Layman’s abstract for paper on estimation in the Cox cure model with covariates missing not at random

Each week, we will be publishing layman’s abstracts of new articles from our prestigious portfolio of journals in statistics. The aim is to highlight the latest research to a broader audience in an accessible format.

The article featured today is from the Canadian Journal of Statistics, with the full article now available to read on Early View here.

Guo, L., Xiong, Y. and Joan Hu, X. (2020), Estimation in the Cox cure model with covariates missing not at random, with application to disease screening/prediction. Can J Statistics. doi:10.1002/cjs.11550

It is a well-received intervention in screening of infectious diseases tracing people who have been in (physical) contacts with infected persons. It can help to stop the spread of many different infections in the community involving an infection. Quantitative analysis is in great demand in the related public health studies to evaluate the disease development and address effectiveness and efficiency concerns. However, many issues have been encountered in the required analysis, including missing entries of the potential covariates and censored (incompletely observed) final clinical outcomes in the study data. The existence of a substantial portion of subjects who are nonsusceptible to the infection adds another layer of complexity.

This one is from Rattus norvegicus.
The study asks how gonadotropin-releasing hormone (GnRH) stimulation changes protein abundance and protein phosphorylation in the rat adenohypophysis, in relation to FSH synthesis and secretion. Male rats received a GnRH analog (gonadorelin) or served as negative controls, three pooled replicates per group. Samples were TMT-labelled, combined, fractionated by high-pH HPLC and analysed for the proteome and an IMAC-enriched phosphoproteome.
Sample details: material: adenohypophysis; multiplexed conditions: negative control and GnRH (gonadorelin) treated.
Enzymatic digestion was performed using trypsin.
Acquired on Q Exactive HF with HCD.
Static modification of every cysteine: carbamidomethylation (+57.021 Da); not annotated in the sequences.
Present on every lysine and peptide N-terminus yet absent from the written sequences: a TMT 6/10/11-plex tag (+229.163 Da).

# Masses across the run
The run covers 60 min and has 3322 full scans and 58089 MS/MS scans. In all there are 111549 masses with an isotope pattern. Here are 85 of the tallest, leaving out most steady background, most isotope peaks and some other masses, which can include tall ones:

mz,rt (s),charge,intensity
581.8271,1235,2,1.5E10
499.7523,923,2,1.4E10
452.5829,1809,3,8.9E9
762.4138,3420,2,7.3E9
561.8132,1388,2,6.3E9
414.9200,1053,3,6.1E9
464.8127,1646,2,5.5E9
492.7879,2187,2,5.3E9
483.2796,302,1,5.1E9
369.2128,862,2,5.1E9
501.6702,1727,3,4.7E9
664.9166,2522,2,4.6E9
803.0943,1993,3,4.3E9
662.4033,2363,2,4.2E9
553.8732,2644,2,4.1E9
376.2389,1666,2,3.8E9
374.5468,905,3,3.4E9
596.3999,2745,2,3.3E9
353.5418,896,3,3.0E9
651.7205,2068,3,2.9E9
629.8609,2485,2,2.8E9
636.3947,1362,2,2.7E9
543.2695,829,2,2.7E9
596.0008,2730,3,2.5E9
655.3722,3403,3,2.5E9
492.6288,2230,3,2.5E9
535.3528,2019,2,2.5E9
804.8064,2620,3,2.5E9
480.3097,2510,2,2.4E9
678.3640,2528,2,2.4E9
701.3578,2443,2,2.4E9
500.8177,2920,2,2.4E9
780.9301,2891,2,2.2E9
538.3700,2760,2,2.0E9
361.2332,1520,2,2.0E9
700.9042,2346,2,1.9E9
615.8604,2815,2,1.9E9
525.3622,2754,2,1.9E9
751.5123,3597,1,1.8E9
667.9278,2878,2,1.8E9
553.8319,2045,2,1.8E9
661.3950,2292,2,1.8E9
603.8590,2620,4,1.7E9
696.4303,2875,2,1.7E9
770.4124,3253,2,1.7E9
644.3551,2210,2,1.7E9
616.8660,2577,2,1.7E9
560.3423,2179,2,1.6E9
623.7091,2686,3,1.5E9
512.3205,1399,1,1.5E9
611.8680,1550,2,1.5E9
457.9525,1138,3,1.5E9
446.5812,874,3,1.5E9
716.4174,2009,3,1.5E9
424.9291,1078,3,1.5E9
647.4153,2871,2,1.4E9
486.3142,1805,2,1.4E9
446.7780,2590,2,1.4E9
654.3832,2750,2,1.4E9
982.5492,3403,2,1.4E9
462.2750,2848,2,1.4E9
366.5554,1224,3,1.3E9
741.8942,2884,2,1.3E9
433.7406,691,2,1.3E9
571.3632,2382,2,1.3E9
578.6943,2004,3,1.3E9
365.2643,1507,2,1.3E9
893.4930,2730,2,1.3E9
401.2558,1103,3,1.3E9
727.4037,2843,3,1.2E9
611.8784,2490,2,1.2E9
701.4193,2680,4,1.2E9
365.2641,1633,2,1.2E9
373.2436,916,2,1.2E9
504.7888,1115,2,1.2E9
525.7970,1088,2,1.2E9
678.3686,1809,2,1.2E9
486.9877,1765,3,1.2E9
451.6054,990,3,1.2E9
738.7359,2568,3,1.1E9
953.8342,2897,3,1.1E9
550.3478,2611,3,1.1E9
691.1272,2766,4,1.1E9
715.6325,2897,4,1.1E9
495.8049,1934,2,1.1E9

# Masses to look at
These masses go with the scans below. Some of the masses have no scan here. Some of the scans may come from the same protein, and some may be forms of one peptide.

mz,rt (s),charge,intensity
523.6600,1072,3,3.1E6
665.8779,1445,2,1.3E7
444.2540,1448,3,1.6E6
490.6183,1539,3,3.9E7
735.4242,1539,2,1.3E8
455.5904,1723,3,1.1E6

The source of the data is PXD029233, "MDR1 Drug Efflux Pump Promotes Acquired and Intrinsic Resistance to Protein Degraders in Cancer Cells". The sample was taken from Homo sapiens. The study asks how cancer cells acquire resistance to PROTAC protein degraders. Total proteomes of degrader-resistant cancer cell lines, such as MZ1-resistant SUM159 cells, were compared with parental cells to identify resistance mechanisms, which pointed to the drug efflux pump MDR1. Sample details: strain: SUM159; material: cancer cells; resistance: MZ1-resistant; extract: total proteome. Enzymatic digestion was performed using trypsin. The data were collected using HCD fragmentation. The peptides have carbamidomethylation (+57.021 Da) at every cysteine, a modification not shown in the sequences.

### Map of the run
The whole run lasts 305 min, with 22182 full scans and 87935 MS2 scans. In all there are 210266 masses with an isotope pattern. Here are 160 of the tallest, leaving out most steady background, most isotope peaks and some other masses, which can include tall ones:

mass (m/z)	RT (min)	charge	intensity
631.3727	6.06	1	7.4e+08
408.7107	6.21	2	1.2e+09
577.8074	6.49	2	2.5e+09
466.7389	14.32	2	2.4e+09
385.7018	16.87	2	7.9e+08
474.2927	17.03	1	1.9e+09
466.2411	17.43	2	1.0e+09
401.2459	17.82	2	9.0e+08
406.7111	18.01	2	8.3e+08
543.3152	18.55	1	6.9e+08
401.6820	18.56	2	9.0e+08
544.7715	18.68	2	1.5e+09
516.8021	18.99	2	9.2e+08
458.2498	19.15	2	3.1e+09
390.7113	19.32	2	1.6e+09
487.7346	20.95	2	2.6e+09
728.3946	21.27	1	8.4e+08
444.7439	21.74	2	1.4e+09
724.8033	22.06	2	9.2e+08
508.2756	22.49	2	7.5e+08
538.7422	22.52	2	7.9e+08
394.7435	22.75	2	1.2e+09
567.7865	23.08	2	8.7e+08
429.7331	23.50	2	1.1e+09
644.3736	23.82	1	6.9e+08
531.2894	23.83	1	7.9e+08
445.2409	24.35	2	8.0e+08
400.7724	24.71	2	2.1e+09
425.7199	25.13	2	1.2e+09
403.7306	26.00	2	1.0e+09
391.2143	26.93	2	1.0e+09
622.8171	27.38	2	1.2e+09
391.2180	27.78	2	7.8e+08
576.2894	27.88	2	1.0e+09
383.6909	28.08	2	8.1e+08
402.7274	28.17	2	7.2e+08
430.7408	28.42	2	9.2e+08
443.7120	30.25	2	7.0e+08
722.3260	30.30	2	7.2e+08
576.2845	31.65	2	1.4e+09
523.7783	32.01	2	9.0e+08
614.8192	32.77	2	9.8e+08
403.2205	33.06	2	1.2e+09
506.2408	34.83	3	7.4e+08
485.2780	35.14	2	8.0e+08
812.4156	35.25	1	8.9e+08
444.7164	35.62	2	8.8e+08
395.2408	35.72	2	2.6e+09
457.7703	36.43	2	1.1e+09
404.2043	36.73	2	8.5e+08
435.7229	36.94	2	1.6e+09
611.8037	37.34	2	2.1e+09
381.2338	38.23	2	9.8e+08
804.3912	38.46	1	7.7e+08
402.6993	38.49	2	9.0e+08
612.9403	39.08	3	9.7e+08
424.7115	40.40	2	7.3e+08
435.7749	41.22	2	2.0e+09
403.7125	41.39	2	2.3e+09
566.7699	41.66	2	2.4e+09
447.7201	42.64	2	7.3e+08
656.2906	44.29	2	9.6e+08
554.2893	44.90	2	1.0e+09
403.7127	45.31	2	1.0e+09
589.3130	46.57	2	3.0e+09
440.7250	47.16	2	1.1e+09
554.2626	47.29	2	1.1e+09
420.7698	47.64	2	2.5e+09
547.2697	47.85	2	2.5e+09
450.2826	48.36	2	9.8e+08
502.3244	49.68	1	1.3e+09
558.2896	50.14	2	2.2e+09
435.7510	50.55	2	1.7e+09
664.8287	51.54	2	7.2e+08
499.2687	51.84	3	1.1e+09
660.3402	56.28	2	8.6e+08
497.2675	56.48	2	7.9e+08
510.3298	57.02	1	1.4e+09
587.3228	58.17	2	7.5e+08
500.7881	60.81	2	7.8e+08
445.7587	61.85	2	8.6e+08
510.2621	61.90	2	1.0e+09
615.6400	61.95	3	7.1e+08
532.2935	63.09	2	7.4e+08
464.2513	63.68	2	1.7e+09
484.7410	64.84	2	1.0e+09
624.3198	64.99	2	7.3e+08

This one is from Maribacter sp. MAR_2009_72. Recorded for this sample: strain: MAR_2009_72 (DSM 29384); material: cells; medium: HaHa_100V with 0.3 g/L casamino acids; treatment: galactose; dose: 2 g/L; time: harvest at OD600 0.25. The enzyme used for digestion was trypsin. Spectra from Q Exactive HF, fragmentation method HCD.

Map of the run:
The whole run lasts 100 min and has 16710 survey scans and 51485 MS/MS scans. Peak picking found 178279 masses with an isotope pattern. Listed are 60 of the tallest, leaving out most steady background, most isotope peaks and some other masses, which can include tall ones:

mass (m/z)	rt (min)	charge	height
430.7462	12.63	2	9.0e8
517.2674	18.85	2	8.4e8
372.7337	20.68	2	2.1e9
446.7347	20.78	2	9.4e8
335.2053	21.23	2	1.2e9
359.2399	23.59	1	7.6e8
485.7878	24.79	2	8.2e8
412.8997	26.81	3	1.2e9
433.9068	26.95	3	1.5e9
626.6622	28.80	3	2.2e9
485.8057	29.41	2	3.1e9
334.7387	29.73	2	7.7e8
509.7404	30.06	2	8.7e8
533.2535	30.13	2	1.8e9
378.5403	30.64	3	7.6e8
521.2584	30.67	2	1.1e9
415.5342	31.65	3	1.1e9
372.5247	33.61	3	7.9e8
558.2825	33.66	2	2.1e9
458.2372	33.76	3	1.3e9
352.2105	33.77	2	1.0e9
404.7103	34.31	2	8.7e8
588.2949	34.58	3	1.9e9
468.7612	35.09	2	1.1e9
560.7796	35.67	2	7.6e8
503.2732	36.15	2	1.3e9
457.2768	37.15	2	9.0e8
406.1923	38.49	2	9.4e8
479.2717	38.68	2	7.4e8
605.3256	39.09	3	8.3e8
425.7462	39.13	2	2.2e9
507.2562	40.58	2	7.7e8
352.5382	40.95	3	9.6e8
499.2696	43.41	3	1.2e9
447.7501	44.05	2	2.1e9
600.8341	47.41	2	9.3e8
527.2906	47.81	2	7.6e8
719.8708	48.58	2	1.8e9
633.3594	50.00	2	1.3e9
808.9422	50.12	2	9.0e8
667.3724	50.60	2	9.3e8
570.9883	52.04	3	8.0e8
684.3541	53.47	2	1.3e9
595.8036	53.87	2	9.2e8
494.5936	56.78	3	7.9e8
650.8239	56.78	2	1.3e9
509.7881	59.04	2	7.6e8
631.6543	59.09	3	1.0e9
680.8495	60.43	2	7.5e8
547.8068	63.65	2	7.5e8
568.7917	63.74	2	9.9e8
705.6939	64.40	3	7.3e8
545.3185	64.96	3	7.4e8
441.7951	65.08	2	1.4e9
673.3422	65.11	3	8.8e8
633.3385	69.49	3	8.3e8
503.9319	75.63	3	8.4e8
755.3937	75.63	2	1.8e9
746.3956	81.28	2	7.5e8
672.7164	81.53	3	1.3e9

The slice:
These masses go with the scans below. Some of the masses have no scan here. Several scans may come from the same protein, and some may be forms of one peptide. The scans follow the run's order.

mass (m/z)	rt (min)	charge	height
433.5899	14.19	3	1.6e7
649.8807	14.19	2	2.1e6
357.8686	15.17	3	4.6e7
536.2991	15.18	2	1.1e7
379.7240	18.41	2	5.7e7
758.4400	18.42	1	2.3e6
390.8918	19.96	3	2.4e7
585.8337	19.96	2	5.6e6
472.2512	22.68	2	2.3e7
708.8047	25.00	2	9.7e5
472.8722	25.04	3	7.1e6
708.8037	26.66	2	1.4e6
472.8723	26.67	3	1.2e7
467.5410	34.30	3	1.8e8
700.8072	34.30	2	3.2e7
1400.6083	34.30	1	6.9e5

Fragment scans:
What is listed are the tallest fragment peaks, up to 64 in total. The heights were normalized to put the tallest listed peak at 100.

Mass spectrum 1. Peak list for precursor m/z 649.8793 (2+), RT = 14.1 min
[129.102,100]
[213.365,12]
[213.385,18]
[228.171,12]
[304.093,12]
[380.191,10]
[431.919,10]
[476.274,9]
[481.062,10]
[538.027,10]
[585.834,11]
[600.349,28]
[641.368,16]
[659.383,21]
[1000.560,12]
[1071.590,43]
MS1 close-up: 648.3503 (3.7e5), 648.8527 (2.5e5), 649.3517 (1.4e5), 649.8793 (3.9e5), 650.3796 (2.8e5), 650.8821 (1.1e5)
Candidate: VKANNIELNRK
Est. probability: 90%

This article presents a development of statistical methodology for dealing with the statistical challenges. We employ supplementary data to account appropriately for missing covariates. Strategies are provided for identifying risk factors, estimating probability of developing the disease, and predicting the time to the disease onset for those who are deemed to develop the disease. The data from the TB (tuberculosis) contact study at the BC Centre for Disease Control (Cook et al, 2005) are used throughout the paper to motivate and illustrate the research.